By doing so, they merge technical know-how and design aesthetics, partnering with programmers, UX researchers, designers, and more, to conceptualize and deliver an effective user experience focusing on the technical elements.

Where UX Engineers sit within teams

What Are Their Skills and Responsibilities?

The role of a UX engineer can vary depending on the project, team, or company, but these are the major skills and responsibilities we have to deal with daily. Essentially, a UX engineer is involved where it delivers the most value to the team and the product.

Ideation

During ideation, UX engineers contribute to discussions on usability, brainstorm solutions, and advise on any technical impediments. The latter is essential to help decide which ideas are feasible.

Design

We also work with UX/UI designers to create a library of consistent and usable components that will be used during the wireframing and prototyping phase and handed off to the Engineering teams.

Build and Test

This is where the technical side of a UX engineer shines through, and the core skills are essential, such as HTML, CSS, Javascript, and OutSystems. We need to develop all the components, layouts, and parts of the designs. And here is where I spend most of my time: trying to build the best, most consistent, and reusable components that are performant, easy to use, accessible, and well documented, and which will be used by everyone.

Testing is crucial for a UX engineering role because it helps catch and fix issues early. Our goal when testing is understanding if we need to adjust or create new code or simply change the design. In the final production stages of a product, the UX engineer’s job is to reduce any potential friction. At OutSystems, we define friction as any bump in the road during the users’ journey whenever they aim at a particular outcome while using our product.

Communicate and Collaborate

Great communication skills will help you collaborate smoothly with your design system’s stakeholders, such as Design teams, Engineering teams, and Product Management, to ensure that interaction and visual designs are implemented according to design specs. Talk to the team, understand their main challenges, and how you can help overcome them and build a relationship of trust. Also, use the company’s terms, not UX lingo, to ensure you’re communicating clearly.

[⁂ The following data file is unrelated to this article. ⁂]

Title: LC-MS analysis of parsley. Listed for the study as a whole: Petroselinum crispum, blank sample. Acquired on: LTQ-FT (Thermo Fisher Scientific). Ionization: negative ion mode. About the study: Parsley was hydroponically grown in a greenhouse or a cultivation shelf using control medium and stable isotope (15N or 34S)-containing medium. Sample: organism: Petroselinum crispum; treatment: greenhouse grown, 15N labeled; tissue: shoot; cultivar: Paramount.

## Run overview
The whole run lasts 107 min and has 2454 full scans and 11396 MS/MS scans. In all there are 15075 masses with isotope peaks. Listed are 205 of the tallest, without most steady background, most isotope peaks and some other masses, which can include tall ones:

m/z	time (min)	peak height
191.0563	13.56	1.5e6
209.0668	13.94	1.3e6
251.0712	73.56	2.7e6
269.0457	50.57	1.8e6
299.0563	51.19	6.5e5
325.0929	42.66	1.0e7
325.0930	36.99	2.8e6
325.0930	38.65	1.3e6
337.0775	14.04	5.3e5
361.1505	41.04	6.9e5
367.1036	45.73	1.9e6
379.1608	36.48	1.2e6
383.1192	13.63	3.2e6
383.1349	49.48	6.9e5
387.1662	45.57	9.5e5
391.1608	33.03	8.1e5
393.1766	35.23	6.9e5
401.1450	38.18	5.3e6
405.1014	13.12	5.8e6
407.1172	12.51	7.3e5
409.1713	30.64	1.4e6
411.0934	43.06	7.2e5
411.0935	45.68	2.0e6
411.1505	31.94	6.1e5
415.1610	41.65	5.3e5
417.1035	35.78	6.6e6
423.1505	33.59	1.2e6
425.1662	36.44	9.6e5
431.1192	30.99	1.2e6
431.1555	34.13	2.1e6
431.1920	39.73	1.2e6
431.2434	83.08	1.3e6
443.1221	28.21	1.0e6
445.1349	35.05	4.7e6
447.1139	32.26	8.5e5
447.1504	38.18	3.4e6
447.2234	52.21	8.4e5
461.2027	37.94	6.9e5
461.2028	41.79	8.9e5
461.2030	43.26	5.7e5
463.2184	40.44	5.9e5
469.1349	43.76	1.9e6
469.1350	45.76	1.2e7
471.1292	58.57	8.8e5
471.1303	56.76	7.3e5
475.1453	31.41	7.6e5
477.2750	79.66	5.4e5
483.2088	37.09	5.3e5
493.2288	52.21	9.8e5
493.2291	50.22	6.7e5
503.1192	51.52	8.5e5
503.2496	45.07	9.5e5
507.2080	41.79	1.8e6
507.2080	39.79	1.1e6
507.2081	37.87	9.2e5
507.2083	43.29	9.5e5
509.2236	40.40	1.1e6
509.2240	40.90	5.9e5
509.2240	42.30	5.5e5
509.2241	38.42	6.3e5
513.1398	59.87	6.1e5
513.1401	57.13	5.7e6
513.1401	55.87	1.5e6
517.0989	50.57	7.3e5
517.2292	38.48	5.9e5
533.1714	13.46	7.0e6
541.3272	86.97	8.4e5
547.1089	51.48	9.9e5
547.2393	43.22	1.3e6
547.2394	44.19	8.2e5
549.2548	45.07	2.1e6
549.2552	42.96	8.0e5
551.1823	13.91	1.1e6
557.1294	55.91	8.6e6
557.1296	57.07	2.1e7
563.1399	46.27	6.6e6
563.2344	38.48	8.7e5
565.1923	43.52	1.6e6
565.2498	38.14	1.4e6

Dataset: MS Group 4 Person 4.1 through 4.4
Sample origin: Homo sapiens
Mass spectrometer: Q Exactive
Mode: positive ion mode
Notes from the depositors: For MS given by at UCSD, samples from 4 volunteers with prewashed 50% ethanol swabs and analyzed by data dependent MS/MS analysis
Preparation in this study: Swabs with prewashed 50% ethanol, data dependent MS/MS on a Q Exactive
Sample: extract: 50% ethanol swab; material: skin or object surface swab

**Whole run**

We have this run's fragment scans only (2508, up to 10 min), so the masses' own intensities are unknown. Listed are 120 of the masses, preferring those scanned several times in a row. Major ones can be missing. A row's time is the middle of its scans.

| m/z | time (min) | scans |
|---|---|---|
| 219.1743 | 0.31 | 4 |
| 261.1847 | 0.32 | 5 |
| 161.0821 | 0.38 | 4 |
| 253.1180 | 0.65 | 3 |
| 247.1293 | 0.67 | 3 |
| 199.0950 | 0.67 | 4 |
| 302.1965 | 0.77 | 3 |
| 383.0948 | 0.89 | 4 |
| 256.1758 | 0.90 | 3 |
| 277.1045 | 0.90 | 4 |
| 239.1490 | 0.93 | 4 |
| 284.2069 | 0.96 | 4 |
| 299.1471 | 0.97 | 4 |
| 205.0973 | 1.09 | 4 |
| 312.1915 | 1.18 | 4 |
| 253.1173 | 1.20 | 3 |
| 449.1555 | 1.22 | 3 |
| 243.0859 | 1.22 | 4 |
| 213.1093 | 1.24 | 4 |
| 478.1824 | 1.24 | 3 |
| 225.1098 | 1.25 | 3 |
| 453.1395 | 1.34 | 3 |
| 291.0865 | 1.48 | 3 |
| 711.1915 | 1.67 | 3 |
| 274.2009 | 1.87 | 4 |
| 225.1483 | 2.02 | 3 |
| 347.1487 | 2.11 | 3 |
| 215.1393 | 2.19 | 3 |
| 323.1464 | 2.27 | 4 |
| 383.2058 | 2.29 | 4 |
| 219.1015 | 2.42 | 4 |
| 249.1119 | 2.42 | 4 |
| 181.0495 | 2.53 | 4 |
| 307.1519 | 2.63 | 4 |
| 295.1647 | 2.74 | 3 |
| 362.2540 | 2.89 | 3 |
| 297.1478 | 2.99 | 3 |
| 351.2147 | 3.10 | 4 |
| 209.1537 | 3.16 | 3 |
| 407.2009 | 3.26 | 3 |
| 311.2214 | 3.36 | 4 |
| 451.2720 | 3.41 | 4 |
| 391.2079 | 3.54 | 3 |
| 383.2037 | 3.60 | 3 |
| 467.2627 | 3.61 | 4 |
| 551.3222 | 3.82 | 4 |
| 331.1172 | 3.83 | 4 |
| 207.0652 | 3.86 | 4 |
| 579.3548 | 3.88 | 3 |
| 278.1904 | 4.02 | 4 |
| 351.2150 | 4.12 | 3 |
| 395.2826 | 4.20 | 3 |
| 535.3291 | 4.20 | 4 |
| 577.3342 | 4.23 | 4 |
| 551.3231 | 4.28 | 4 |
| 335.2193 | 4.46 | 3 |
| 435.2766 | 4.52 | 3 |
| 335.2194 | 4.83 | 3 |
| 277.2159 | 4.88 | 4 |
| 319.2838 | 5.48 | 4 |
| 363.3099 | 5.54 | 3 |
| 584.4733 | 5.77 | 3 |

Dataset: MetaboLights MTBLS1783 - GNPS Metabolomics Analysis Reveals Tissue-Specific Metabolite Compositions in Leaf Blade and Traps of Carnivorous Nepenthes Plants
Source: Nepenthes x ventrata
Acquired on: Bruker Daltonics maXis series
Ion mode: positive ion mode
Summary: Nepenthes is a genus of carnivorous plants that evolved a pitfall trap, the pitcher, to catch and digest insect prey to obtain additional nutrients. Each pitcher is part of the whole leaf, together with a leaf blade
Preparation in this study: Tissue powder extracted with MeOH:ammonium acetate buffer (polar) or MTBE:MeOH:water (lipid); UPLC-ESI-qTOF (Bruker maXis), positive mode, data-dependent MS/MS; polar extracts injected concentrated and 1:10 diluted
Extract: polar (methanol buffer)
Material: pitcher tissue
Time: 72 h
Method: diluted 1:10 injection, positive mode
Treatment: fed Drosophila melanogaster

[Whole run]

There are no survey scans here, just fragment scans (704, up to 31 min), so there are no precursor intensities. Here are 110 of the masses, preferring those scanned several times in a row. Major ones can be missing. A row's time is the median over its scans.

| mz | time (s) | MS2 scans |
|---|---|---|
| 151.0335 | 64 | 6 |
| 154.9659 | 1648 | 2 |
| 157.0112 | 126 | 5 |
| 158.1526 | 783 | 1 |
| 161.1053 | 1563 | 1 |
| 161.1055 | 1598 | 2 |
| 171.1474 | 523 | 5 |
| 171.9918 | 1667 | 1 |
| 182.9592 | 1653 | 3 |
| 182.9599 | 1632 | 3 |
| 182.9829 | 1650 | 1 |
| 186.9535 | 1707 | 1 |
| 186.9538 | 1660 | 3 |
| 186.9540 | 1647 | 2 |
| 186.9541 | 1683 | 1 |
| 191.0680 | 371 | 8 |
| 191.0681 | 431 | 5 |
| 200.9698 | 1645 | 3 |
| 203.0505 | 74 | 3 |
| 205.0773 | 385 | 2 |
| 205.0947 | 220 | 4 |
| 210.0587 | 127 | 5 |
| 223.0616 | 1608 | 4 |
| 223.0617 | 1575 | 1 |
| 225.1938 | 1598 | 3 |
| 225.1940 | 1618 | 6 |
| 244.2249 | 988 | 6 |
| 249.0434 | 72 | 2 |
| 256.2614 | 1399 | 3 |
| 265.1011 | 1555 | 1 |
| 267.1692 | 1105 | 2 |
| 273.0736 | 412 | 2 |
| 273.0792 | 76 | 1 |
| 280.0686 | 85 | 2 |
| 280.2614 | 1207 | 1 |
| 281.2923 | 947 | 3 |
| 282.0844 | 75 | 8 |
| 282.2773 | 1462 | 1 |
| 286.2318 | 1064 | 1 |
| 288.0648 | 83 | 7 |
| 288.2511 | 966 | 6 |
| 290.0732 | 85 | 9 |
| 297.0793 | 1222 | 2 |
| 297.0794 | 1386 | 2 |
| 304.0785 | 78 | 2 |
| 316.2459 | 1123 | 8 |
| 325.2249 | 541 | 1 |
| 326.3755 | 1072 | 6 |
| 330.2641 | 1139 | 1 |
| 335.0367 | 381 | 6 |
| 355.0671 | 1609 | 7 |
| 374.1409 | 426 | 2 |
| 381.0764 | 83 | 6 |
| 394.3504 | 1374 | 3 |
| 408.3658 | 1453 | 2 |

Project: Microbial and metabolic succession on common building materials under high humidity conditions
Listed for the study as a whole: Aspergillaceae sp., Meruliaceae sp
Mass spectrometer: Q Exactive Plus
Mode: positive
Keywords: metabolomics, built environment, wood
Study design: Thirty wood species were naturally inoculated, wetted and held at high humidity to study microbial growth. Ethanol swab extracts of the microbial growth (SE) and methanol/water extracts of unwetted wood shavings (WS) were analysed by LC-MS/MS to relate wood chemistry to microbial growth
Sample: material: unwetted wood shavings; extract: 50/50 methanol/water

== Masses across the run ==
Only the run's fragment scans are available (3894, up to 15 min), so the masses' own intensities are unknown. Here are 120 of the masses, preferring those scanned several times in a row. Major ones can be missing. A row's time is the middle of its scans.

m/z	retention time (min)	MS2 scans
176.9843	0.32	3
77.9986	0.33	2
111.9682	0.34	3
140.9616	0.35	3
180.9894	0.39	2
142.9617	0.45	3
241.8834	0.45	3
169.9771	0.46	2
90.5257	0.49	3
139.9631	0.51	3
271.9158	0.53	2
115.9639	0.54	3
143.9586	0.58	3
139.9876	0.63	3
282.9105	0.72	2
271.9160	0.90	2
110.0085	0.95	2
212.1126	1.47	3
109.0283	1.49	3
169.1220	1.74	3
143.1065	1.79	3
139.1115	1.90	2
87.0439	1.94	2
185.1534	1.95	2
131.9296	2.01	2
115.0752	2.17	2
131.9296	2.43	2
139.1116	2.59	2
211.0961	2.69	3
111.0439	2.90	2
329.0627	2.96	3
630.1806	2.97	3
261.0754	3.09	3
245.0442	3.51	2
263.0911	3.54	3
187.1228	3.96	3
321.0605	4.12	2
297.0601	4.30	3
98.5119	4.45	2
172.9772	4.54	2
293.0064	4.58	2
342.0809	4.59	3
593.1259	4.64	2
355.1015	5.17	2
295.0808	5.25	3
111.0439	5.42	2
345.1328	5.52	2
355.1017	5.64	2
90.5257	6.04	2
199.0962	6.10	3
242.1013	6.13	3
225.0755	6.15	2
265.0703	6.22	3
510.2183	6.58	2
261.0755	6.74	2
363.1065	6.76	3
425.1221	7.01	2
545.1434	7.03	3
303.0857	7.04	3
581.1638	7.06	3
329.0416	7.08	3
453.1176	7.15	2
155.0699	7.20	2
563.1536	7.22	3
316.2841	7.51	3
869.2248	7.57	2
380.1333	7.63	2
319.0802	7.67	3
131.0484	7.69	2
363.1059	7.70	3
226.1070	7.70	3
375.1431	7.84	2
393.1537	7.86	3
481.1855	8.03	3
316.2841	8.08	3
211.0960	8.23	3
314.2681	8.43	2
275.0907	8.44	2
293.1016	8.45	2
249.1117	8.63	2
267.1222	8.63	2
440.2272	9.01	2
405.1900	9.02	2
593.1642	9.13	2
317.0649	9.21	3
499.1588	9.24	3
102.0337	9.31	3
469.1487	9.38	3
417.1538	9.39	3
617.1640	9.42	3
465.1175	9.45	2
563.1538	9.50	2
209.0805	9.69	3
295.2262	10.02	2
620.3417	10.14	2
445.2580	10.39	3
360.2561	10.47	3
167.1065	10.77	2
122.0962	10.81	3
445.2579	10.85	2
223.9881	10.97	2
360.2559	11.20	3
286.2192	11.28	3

It's vital to communicate clearly and effectively with project teams during all stages of the design process and development while increasing awareness of the Product Design System and its adoption. Such will ensure that the designs are executed exactly as intended — with elegantly simple and efficient code.

And don’t forget about mentoring and providing guidance to other team members — whether they work in Engineering or Experience groups. Mentoring is a great way to propagate your design system and all the excellent work you’ve been doing.

When can you do this? Besides sync meetings, which are a great opportunity to pass on your knowledge, you can also set up training sessions on good practices and share documentation and other resources.

Finally, effective communication will also help you collect feedback to share with both the UX and UI design teams, improving the collaborative process and end result. I will further discuss these topics in the second part of this article.

The Life of a UX Engineer at OutSystems

Now that I’ve explained what a UX engineer is and does, it’s time to share some of the lessons learned after joining the OutSystems UX Group to help build a design system. I will provide you with more context in the second half of this text, but for the purpose of this article, all you need to know is that soon after our Product Design System was in place, we bumped into a wall.